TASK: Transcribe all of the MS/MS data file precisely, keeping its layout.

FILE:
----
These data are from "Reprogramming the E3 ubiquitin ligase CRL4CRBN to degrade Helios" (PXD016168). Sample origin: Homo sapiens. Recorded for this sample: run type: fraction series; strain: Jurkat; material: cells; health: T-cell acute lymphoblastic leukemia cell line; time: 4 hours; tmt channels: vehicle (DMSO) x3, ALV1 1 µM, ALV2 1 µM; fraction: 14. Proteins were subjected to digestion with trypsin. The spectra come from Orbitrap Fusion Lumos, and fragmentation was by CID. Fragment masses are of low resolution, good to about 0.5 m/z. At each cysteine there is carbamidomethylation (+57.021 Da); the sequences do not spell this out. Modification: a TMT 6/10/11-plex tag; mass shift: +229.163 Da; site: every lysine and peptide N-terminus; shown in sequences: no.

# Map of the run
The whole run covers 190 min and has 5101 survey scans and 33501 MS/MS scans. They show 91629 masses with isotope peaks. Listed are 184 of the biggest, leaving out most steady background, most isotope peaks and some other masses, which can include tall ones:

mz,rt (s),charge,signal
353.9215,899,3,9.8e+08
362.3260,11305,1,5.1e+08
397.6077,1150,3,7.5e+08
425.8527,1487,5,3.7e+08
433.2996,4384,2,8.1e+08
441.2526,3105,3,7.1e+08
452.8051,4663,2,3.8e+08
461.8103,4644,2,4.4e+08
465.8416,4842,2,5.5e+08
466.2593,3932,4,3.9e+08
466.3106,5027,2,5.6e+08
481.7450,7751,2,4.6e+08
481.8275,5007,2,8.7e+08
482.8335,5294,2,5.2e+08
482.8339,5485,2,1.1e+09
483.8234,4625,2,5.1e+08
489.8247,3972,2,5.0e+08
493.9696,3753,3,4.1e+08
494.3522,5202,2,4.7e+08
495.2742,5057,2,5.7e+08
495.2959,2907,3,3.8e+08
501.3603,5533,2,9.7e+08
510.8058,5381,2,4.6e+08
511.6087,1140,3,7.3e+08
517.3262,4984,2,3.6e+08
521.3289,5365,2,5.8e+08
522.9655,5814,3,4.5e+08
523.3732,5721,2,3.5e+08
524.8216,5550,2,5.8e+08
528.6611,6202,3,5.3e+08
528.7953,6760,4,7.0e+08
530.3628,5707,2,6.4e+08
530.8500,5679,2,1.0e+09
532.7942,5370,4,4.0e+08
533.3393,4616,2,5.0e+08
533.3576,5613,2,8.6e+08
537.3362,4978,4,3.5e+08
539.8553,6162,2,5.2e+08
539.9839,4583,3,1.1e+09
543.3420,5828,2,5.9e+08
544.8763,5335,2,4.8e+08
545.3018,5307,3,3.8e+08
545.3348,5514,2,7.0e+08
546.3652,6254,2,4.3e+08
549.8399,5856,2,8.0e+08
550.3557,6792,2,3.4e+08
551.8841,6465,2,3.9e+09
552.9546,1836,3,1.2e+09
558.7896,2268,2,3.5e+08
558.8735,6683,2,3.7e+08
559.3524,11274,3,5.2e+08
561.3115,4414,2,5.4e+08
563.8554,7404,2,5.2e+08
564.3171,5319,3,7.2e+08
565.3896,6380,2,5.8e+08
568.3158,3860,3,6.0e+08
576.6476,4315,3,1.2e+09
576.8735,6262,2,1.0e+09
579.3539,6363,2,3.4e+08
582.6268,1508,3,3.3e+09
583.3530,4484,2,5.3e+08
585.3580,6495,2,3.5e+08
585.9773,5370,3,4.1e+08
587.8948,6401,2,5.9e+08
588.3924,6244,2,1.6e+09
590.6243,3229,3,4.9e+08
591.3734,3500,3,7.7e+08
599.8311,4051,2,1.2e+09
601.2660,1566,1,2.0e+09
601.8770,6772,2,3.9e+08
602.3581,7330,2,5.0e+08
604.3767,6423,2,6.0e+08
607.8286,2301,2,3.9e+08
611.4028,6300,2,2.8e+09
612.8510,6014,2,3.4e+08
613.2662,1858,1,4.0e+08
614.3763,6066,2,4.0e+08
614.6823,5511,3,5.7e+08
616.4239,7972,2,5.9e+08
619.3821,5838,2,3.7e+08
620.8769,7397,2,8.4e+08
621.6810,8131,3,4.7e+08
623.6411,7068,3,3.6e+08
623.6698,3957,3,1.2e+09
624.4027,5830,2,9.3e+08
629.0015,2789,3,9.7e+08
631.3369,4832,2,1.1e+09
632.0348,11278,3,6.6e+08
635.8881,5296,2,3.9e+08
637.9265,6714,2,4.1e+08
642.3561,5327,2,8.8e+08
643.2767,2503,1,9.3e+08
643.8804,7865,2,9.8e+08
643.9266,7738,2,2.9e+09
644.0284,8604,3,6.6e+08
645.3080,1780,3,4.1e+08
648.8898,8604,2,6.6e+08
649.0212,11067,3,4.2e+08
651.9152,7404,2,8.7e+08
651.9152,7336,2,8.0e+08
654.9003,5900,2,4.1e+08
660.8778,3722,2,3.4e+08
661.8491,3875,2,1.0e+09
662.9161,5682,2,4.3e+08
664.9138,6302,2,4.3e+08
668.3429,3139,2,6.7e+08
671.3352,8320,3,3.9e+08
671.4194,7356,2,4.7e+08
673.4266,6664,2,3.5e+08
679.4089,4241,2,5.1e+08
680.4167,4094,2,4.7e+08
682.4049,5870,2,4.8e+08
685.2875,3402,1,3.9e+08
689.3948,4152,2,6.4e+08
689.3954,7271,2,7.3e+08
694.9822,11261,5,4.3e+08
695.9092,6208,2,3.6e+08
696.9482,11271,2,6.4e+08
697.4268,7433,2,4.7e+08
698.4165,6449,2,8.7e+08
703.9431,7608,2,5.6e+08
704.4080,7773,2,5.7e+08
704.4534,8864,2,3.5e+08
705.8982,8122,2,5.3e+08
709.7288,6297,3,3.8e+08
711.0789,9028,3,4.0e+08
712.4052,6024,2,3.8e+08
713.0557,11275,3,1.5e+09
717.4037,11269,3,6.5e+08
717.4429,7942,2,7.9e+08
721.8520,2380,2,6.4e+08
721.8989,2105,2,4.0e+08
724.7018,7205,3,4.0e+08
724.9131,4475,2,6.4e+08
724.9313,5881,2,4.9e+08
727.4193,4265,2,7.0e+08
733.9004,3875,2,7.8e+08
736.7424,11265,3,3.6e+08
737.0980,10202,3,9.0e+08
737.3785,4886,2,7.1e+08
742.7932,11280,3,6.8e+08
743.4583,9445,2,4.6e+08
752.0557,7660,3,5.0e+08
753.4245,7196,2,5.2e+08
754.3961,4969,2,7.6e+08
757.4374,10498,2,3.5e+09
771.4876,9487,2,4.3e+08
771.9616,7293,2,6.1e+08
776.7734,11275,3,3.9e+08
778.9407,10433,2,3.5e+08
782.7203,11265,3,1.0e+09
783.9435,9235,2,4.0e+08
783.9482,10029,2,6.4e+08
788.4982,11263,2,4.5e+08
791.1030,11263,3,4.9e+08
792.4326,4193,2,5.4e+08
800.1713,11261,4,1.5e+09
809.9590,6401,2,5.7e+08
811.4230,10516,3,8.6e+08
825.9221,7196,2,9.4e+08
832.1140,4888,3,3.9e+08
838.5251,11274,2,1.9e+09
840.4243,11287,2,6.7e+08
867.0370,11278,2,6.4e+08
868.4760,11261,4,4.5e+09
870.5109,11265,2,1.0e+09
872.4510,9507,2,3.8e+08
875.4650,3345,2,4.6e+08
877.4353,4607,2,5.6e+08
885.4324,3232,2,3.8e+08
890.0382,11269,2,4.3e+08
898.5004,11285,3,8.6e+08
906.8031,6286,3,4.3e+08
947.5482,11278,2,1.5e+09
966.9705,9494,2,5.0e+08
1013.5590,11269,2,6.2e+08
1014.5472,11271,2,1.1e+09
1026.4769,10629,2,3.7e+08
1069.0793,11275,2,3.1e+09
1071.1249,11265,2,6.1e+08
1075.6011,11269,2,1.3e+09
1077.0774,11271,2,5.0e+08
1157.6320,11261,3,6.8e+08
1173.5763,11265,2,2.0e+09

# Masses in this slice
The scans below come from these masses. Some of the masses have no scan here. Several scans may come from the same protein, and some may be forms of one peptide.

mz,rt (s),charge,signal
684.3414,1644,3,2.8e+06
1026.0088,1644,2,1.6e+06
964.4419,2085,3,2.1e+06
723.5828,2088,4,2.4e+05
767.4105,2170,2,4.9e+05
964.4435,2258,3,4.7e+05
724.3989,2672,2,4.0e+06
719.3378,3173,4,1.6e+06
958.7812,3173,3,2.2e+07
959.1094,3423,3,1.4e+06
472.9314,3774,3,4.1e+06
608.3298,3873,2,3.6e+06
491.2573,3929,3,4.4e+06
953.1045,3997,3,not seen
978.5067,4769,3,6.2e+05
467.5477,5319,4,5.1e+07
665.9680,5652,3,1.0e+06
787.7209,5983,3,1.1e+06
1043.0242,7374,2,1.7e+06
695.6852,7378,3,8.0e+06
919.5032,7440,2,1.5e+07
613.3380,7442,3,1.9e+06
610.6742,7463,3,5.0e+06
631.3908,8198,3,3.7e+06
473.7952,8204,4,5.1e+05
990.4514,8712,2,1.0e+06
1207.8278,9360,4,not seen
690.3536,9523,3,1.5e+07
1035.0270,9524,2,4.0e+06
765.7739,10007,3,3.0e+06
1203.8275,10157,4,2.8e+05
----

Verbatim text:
These data are from "Reprogramming the E3 ubiquitin ligase CRL4CRBN to degrade Helios" (PXD016168). Sample origin: Homo sapiens. Recorded for this sample: run type: fraction series; strain: Jurkat; material: cells; health: T-cell acute lymphoblastic leukemia cell line; time: 4 hours; tmt channels: vehicle (DMSO) x3, ALV1 1 µM, ALV2 1 µM; fraction: 14. Proteins were subjected to digestion with trypsin. The spectra come from Orbitrap Fusion Lumos, and fragmentation was by CID. Fragment masses are of low resolution, good to about 0.5 m/z. At each cysteine there is carbamidomethylation (+57.021 Da); the sequences do not spell this out. Modification: a TMT 6/10/11-plex tag; mass shift: +229.163 Da; site: every lysine and peptide N-terminus; shown in sequences: no.

# Map of the run
The whole run covers 190 min and has 5101 survey scans and 33501 MS/MS scans. They show 91629 masses with isotope peaks. Listed are 184 of the biggest, leaving out most steady background, most isotope peaks and some other masses, which can include tall ones:

mz,rt (s),charge,signal
353.9215,899,3,9.8e+08
362.3260,11305,1,5.1e+08
397.6077,1150,3,7.5e+08
425.8527,1487,5,3.7e+08
433.2996,4384,2,8.1e+08
441.2526,3105,3,7.1e+08
452.8051,4663,2,3.8e+08
461.8103,4644,2,4.4e+08
465.8416,4842,2,5.5e+08
466.2593,3932,4,3.9e+08
466.3106,5027,2,5.6e+08
481.7450,7751,2,4.6e+08
481.8275,5007,2,8.7e+08
482.8335,5294,2,5.2e+08
482.8339,5485,2,1.1e+09
483.8234,4625,2,5.1e+08
489.8247,3972,2,5.0e+08
493.9696,3753,3,4.1e+08
494.3522,5202,2,4.7e+08
495.2742,5057,2,5.7e+08
495.2959,2907,3,3.8e+08
501.3603,5533,2,9.7e+08
510.8058,5381,2,4.6e+08
511.6087,1140,3,7.3e+08
517.3262,4984,2,3.6e+08
521.3289,5365,2,5.8e+08
522.9655,5814,3,4.5e+08
523.3732,5721,2,3.5e+08
524.8216,5550,2,5.8e+08
528.6611,6202,3,5.3e+08
528.7953,6760,4,7.0e+08
530.3628,5707,2,6.4e+08
530.8500,5679,2,1.0e+09
532.7942,5370,4,4.0e+08
533.3393,4616,2,5.0e+08
533.3576,5613,2,8.6e+08
537.3362,4978,4,3.5e+08
539.8553,6162,2,5.2e+08
539.9839,4583,3,1.1e+09
543.3420,5828,2,5.9e+08
544.8763,5335,2,4.8e+08
545.3018,5307,3,3.8e+08
545.3348,5514,2,7.0e+08
546.3652,6254,2,4.3e+08
549.8399,5856,2,8.0e+08
550.3557,6792,2,3.4e+08
551.8841,6465,2,3.9e+09
552.9546,1836,3,1.2e+09
558.7896,2268,2,3.5e+08
558.8735,6683,2,3.7e+08
559.3524,11274,3,5.2e+08
561.3115,4414,2,5.4e+08
563.8554,7404,2,5.2e+08
564.3171,5319,3,7.2e+08
565.3896,6380,2,5.8e+08
568.3158,3860,3,6.0e+08
576.6476,4315,3,1.2e+09
576.8735,6262,2,1.0e+09
579.3539,6363,2,3.4e+08
582.6268,1508,3,3.3e+09
583.3530,4484,2,5.3e+08
585.3580,6495,2,3.5e+08
585.9773,5370,3,4.1e+08
587.8948,6401,2,5.9e+08
588.3924,6244,2,1.6e+09
590.6243,3229,3,4.9e+08
591.3734,3500,3,7.7e+08
599.8311,4051,2,1.2e+09
601.2660,1566,1,2.0e+09
601.8770,6772,2,3.9e+08
602.3581,7330,2,5.0e+08
604.3767,6423,2,6.0e+08
607.8286,2301,2,3.9e+08
611.4028,6300,2,2.8e+09
612.8510,6014,2,3.4e+08
613.2662,1858,1,4.0e+08
614.3763,6066,2,4.0e+08
614.6823,5511,3,5.7e+08
616.4239,7972,2,5.9e+08
619.3821,5838,2,3.7e+08
620.8769,7397,2,8.4e+08
621.6810,8131,3,4.7e+08
623.6411,7068,3,3.6e+08
623.6698,3957,3,1.2e+09
624.4027,5830,2,9.3e+08
629.0015,2789,3,9.7e+08
631.3369,4832,2,1.1e+09
632.0348,11278,3,6.6e+08
635.8881,5296,2,3.9e+08
637.9265,6714,2,4.1e+08
642.3561,5327,2,8.8e+08
643.2767,2503,1,9.3e+08
643.8804,7865,2,9.8e+08
643.9266,7738,2,2.9e+09
644.0284,8604,3,6.6e+08
645.3080,1780,3,4.1e+08
648.8898,8604,2,6.6e+08
649.0212,11067,3,4.2e+08
651.9152,7404,2,8.7e+08
651.9152,7336,2,8.0e+08
654.9003,5900,2,4.1e+08
660.8778,3722,2,3.4e+08
661.8491,3875,2,1.0e+09
662.9161,5682,2,4.3e+08
664.9138,6302,2,4.3e+08
668.3429,3139,2,6.7e+08
671.3352,8320,3,3.9e+08
671.4194,7356,2,4.7e+08
673.4266,6664,2,3.5e+08
679.4089,4241,2,5.1e+08
680.4167,4094,2,4.7e+08
682.4049,5870,2,4.8e+08
685.2875,3402,1,3.9e+08
689.3948,4152,2,6.4e+08
689.3954,7271,2,7.3e+08
694.9822,11261,5,4.3e+08
695.9092,6208,2,3.6e+08
696.9482,11271,2,6.4e+08
697.4268,7433,2,4.7e+08
698.4165,6449,2,8.7e+08
703.9431,7608,2,5.6e+08
704.4080,7773,2,5.7e+08
704.4534,8864,2,3.5e+08
705.8982,8122,2,5.3e+08
709.7288,6297,3,3.8e+08
711.0789,9028,3,4.0e+08
712.4052,6024,2,3.8e+08
713.0557,11275,3,1.5e+09
717.4037,11269,3,6.5e+08
717.4429,7942,2,7.9e+08
721.8520,2380,2,6.4e+08
721.8989,2105,2,4.0e+08
724.7018,7205,3,4.0e+08
724.9131,4475,2,6.4e+08
724.9313,5881,2,4.9e+08
727.4193,4265,2,7.0e+08
733.9004,3875,2,7.8e+08
736.7424,11265,3,3.6e+08
737.0980,10202,3,9.0e+08
737.3785,4886,2,7.1e+08
742.7932,11280,3,6.8e+08
743.4583,9445,2,4.6e+08
752.0557,7660,3,5.0e+08
753.4245,7196,2,5.2e+08
754.3961,4969,2,7.6e+08
757.4374,10498,2,3.5e+09
771.4876,9487,2,4.3e+08
771.9616,7293,2,6.1e+08
776.7734,11275,3,3.9e+08
778.9407,10433,2,3.5e+08
782.7203,11265,3,1.0e+09
783.9435,9235,2,4.0e+08
783.9482,10029,2,6.4e+08
788.4982,11263,2,4.5e+08
791.1030,11263,3,4.9e+08
792.4326,4193,2,5.4e+08
800.1713,11261,4,1.5e+09
809.9590,6401,2,5.7e+08
811.4230,10516,3,8.6e+08
825.9221,7196,2,9.4e+08
832.1140,4888,3,3.9e+08
838.5251,11274,2,1.9e+09
840.4243,11287,2,6.7e+08
867.0370,11278,2,6.4e+08
868.4760,11261,4,4.5e+09
870.5109,11265,2,1.0e+09
872.4510,9507,2,3.8e+08
875.4650,3345,2,4.6e+08
877.4353,4607,2,5.6e+08
885.4324,3232,2,3.8e+08
890.0382,11269,2,4.3e+08
898.5004,11285,3,8.6e+08
906.8031,6286,3,4.3e+08
947.5482,11278,2,1.5e+09
966.9705,9494,2,5.0e+08
1013.5590,11269,2,6.2e+08
1014.5472,11271,2,1.1e+09
1026.4769,10629,2,3.7e+08
1069.0793,11275,2,3.1e+09
1071.1249,11265,2,6.1e+08
1075.6011,11269,2,1.3e+09
1077.0774,11271,2,5.0e+08
1157.6320,11261,3,6.8e+08
1173.5763,11265,2,2.0e+09

# Masses in this slice
The scans below come from these masses. Some of the masses have no scan here. Several scans may come from the same protein, and some may be forms of one peptide.

mz,rt (s),charge,signal
684.3414,1644,3,2.8e+06
1026.0088,1644,2,1.6e+06
964.4419,2085,3,2.1e+06
723.5828,2088,4,2.4e+05
767.4105,2170,2,4.9e+05
964.4435,2258,3,4.7e+05
724.3989,2672,2,4.0e+06
719.3378,3173,4,1.6e+06
958.7812,3173,3,2.2e+07
959.1094,3423,3,1.4e+06
472.9314,3774,3,4.1e+06
608.3298,3873,2,3.6e+06
491.2573,3929,3,4.4e+06
953.1045,3997,3,not seen
978.5067,4769,3,6.2e+05
467.5477,5319,4,5.1e+07
665.9680,5652,3,1.0e+06
787.7209,5983,3,1.1e+06
1043.0242,7374,2,1.7e+06
695.6852,7378,3,8.0e+06
919.5032,7440,2,1.5e+07
613.3380,7442,3,1.9e+06
610.6742,7463,3,5.0e+06
631.3908,8198,3,3.7e+06
473.7952,8204,4,5.1e+05
990.4514,8712,2,1.0e+06
1207.8278,9360,4,not seen
690.3536,9523,3,1.5e+07
1035.0270,9524,2,4.0e+06
765.7739,10007,3,3.0e+06
1203.8275,10157,4,2.8e+05